Nesrine Malik writes: On a Cambridge University panel on the future of the Arab spring late last year, I nodded and agreed wholeheartedly as a fellow panellist criticised the west’s complicity with fallen Arab dictators, citing the sale of arms to Middle Eastern despots as an indicator of the west’s apathy towards poor human rights records in the region. After rapturous applause, a retired British diplomat in the audience raised his hand, and politely proceeded to dampen the speaker’s moral indignation by stating that the UK was in a difficult situation. Diplomacy, he said, was a far less black and white affair. He pointed out that lucrative military and oil contracts sold to the United Arab Emirates, Saudi Arabia and other countries in the Gulf provided, especially in a time of recession, both much-needed revenue for the state and employment opportunities in the UK.
He acknowledged that human rights abuses in an ideal world should be a primary concern for the west, but said that there were more immediate needs that subordinate such crimes. He even went on to suggest that selling arms, and generally putting trade first in this context, was patriotic – fulfilling a country’s duty to look out for the interest of its citizens. Put starkly, would you take food off British tables to uphold a moral cause abroad?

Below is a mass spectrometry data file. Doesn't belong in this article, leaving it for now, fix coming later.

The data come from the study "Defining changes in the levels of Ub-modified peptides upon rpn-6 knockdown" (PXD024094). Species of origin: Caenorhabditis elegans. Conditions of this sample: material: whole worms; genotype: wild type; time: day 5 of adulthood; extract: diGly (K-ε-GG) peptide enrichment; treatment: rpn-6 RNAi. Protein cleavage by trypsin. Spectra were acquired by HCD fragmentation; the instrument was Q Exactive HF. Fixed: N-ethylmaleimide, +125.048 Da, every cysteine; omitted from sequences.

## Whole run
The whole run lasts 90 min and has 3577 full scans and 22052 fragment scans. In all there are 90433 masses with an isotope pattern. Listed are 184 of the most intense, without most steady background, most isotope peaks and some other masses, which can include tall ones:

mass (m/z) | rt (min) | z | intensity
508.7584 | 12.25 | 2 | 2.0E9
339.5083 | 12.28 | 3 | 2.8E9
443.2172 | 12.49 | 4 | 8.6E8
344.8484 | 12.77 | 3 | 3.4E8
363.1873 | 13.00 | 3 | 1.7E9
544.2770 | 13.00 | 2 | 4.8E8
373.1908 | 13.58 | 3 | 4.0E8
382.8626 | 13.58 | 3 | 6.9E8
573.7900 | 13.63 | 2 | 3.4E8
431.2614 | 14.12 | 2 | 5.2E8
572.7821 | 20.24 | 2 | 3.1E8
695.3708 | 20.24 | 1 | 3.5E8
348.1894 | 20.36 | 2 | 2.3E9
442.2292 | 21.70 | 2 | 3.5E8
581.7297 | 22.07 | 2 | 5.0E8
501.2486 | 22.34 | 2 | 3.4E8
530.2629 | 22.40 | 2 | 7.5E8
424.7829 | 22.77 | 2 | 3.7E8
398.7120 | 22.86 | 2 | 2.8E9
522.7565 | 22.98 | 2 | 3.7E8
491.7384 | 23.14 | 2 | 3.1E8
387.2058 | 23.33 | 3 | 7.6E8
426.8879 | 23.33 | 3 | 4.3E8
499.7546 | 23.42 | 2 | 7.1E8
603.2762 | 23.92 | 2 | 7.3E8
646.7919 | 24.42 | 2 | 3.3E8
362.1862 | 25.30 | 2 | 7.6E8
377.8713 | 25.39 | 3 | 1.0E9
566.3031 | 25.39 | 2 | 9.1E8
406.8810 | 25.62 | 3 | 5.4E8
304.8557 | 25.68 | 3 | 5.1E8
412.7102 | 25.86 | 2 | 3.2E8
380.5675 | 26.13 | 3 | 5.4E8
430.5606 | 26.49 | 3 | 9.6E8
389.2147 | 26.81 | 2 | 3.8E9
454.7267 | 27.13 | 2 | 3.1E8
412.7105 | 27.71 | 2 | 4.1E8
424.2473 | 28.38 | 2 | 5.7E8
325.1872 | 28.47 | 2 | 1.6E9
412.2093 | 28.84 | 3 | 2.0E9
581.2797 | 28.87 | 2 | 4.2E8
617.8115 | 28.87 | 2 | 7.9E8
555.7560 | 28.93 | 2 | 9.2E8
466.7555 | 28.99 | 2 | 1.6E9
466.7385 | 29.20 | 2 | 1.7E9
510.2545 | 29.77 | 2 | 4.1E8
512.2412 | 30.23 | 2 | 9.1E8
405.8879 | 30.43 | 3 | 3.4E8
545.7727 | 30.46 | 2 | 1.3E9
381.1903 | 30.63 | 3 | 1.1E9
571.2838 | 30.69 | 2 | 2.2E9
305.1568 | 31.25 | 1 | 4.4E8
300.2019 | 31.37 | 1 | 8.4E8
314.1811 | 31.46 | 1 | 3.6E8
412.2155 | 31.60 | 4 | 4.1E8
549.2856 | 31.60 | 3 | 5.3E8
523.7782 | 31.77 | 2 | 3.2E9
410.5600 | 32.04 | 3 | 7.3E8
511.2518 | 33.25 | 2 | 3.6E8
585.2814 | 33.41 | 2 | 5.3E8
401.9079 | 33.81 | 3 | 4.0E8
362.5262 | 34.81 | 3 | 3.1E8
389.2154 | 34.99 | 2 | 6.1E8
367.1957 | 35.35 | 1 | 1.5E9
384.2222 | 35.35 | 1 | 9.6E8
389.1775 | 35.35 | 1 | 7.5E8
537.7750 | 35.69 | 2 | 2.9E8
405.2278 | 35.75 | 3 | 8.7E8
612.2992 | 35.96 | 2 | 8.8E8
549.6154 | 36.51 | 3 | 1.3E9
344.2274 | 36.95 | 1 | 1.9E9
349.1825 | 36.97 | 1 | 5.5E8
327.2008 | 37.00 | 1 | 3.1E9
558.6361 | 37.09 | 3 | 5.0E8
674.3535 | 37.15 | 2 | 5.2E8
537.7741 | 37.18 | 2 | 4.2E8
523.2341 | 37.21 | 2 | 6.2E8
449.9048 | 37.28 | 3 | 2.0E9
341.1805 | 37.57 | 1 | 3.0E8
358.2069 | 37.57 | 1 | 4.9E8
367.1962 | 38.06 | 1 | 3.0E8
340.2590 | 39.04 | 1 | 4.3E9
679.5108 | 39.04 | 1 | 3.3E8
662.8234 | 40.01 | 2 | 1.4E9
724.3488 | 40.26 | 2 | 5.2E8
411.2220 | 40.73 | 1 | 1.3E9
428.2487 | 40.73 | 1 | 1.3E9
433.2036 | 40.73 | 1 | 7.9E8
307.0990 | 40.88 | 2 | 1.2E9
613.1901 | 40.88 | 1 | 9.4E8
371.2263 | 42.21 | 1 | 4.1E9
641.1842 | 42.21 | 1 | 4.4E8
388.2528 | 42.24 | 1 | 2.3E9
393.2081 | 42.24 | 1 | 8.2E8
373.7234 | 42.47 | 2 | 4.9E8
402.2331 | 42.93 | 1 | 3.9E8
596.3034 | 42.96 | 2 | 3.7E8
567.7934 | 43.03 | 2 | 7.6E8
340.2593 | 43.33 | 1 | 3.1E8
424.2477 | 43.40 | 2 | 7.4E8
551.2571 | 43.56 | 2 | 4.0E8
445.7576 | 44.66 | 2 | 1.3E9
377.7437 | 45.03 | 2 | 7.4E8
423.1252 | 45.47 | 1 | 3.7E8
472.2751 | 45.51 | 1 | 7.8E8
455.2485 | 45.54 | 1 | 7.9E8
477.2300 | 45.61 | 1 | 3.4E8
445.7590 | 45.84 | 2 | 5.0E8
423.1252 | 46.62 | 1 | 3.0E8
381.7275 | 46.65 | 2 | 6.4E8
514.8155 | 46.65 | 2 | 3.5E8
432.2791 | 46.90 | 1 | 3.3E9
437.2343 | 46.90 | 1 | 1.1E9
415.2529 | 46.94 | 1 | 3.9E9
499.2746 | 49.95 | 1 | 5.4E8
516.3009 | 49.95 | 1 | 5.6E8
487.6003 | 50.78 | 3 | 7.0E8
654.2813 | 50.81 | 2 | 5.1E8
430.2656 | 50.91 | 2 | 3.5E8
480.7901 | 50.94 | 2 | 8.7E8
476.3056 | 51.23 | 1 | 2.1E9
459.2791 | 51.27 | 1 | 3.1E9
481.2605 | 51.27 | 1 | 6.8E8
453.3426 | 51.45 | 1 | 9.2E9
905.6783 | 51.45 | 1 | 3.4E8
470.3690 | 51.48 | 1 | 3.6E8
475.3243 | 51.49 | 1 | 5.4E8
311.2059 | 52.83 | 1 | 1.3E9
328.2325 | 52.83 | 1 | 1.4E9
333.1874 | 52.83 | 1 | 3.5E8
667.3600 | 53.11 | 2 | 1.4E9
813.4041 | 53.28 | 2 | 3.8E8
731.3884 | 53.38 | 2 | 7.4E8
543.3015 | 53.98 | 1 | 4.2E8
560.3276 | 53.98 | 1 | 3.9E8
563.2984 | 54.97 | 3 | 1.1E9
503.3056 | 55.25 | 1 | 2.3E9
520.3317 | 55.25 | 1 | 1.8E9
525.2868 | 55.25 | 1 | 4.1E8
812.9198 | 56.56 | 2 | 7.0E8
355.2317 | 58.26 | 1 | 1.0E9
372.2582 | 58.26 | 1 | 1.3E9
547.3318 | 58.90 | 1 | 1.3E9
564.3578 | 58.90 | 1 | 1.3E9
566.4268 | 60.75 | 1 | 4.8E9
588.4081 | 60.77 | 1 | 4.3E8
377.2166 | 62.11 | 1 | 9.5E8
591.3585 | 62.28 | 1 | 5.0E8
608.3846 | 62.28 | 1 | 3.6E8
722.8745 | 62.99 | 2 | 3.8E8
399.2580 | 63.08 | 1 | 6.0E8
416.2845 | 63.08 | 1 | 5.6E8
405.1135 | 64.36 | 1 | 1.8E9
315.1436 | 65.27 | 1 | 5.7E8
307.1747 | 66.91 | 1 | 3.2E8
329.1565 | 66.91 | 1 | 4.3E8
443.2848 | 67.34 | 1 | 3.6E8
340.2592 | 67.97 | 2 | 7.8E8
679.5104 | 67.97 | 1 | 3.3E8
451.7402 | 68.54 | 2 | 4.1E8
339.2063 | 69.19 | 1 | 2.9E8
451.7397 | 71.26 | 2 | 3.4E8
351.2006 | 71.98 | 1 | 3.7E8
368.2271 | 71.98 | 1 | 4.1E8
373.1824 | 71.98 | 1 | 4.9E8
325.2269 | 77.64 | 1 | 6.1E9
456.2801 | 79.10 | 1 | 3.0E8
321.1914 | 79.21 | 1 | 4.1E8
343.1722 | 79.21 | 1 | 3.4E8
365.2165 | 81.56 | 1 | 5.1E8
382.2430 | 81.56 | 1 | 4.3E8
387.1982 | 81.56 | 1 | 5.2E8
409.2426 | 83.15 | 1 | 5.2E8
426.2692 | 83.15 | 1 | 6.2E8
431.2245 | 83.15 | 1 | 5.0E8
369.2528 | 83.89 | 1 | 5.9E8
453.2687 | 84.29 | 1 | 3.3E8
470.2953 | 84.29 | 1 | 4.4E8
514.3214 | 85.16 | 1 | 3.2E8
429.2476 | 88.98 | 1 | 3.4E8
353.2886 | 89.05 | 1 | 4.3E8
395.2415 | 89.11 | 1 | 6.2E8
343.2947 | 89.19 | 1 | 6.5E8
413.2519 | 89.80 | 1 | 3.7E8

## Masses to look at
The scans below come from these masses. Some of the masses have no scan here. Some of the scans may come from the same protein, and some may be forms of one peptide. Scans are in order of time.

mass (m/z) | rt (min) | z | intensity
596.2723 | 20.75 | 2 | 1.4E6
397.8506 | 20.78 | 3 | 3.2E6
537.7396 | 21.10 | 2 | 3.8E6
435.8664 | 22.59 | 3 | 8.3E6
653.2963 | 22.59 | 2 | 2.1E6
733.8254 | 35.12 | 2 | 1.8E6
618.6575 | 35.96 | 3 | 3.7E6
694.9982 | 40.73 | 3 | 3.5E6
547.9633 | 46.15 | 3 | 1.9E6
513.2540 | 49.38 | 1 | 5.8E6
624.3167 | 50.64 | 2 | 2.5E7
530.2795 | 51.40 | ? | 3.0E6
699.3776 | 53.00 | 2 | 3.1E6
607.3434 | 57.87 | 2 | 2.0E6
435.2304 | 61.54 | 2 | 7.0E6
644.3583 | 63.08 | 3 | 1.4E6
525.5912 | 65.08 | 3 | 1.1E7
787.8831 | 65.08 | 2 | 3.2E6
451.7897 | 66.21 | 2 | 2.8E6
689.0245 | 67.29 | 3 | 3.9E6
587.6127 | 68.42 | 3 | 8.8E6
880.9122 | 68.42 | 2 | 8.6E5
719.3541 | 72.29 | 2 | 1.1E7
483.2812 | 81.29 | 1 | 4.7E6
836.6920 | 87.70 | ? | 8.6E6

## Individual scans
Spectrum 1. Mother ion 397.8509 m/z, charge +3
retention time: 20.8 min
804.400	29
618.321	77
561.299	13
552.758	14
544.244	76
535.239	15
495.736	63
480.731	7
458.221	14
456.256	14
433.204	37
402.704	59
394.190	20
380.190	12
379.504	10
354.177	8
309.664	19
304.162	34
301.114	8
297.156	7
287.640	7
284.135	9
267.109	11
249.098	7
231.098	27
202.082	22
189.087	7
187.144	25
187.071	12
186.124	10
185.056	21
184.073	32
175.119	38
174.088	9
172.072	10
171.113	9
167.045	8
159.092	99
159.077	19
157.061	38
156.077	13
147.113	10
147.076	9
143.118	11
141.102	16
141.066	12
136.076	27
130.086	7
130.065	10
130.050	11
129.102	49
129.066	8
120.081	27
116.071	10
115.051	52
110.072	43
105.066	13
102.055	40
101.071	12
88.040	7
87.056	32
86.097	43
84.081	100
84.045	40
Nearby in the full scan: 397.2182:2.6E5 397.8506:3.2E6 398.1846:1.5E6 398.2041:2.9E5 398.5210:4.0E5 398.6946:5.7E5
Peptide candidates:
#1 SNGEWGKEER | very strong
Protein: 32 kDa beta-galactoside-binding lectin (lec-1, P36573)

The extremes of this diplomatic tension occurred in stark uncomfortable proximity this week. The human rights charity Reprieve yesterday claimed that three British tourists arrested for the possession of a synthetic form of cannabis, who have been in custody in the UAE for seven months, had been tortured. Speaking on BBC Radio 4 this morning, the father of one of the three detainees detailed the extent of the mistreatment they endured. A spokesperson for the UK’s Foreign and Commonwealth Office (FCO) confirmed it had been providing “consular assistance” and added the usual “The FCO takes all allegations of mistreatment and torture extremely seriously”. If this is how seriously the British foreign office takes the alleged torture of its own citizens, spare a thought for those non-western prisoners and expats without such representation.
Meanwhile, it was announced two days ago that the UAE had purchased $1.4bn worth of military defence contracts, including drones, from the US. Last year, David Cameron visited the country peddling Eurofighter Typhoon fighter jets in a deal apparently worth over £3bn. [Continue reading…]
Dubai torture allegations: Britain puts economic interest before citizens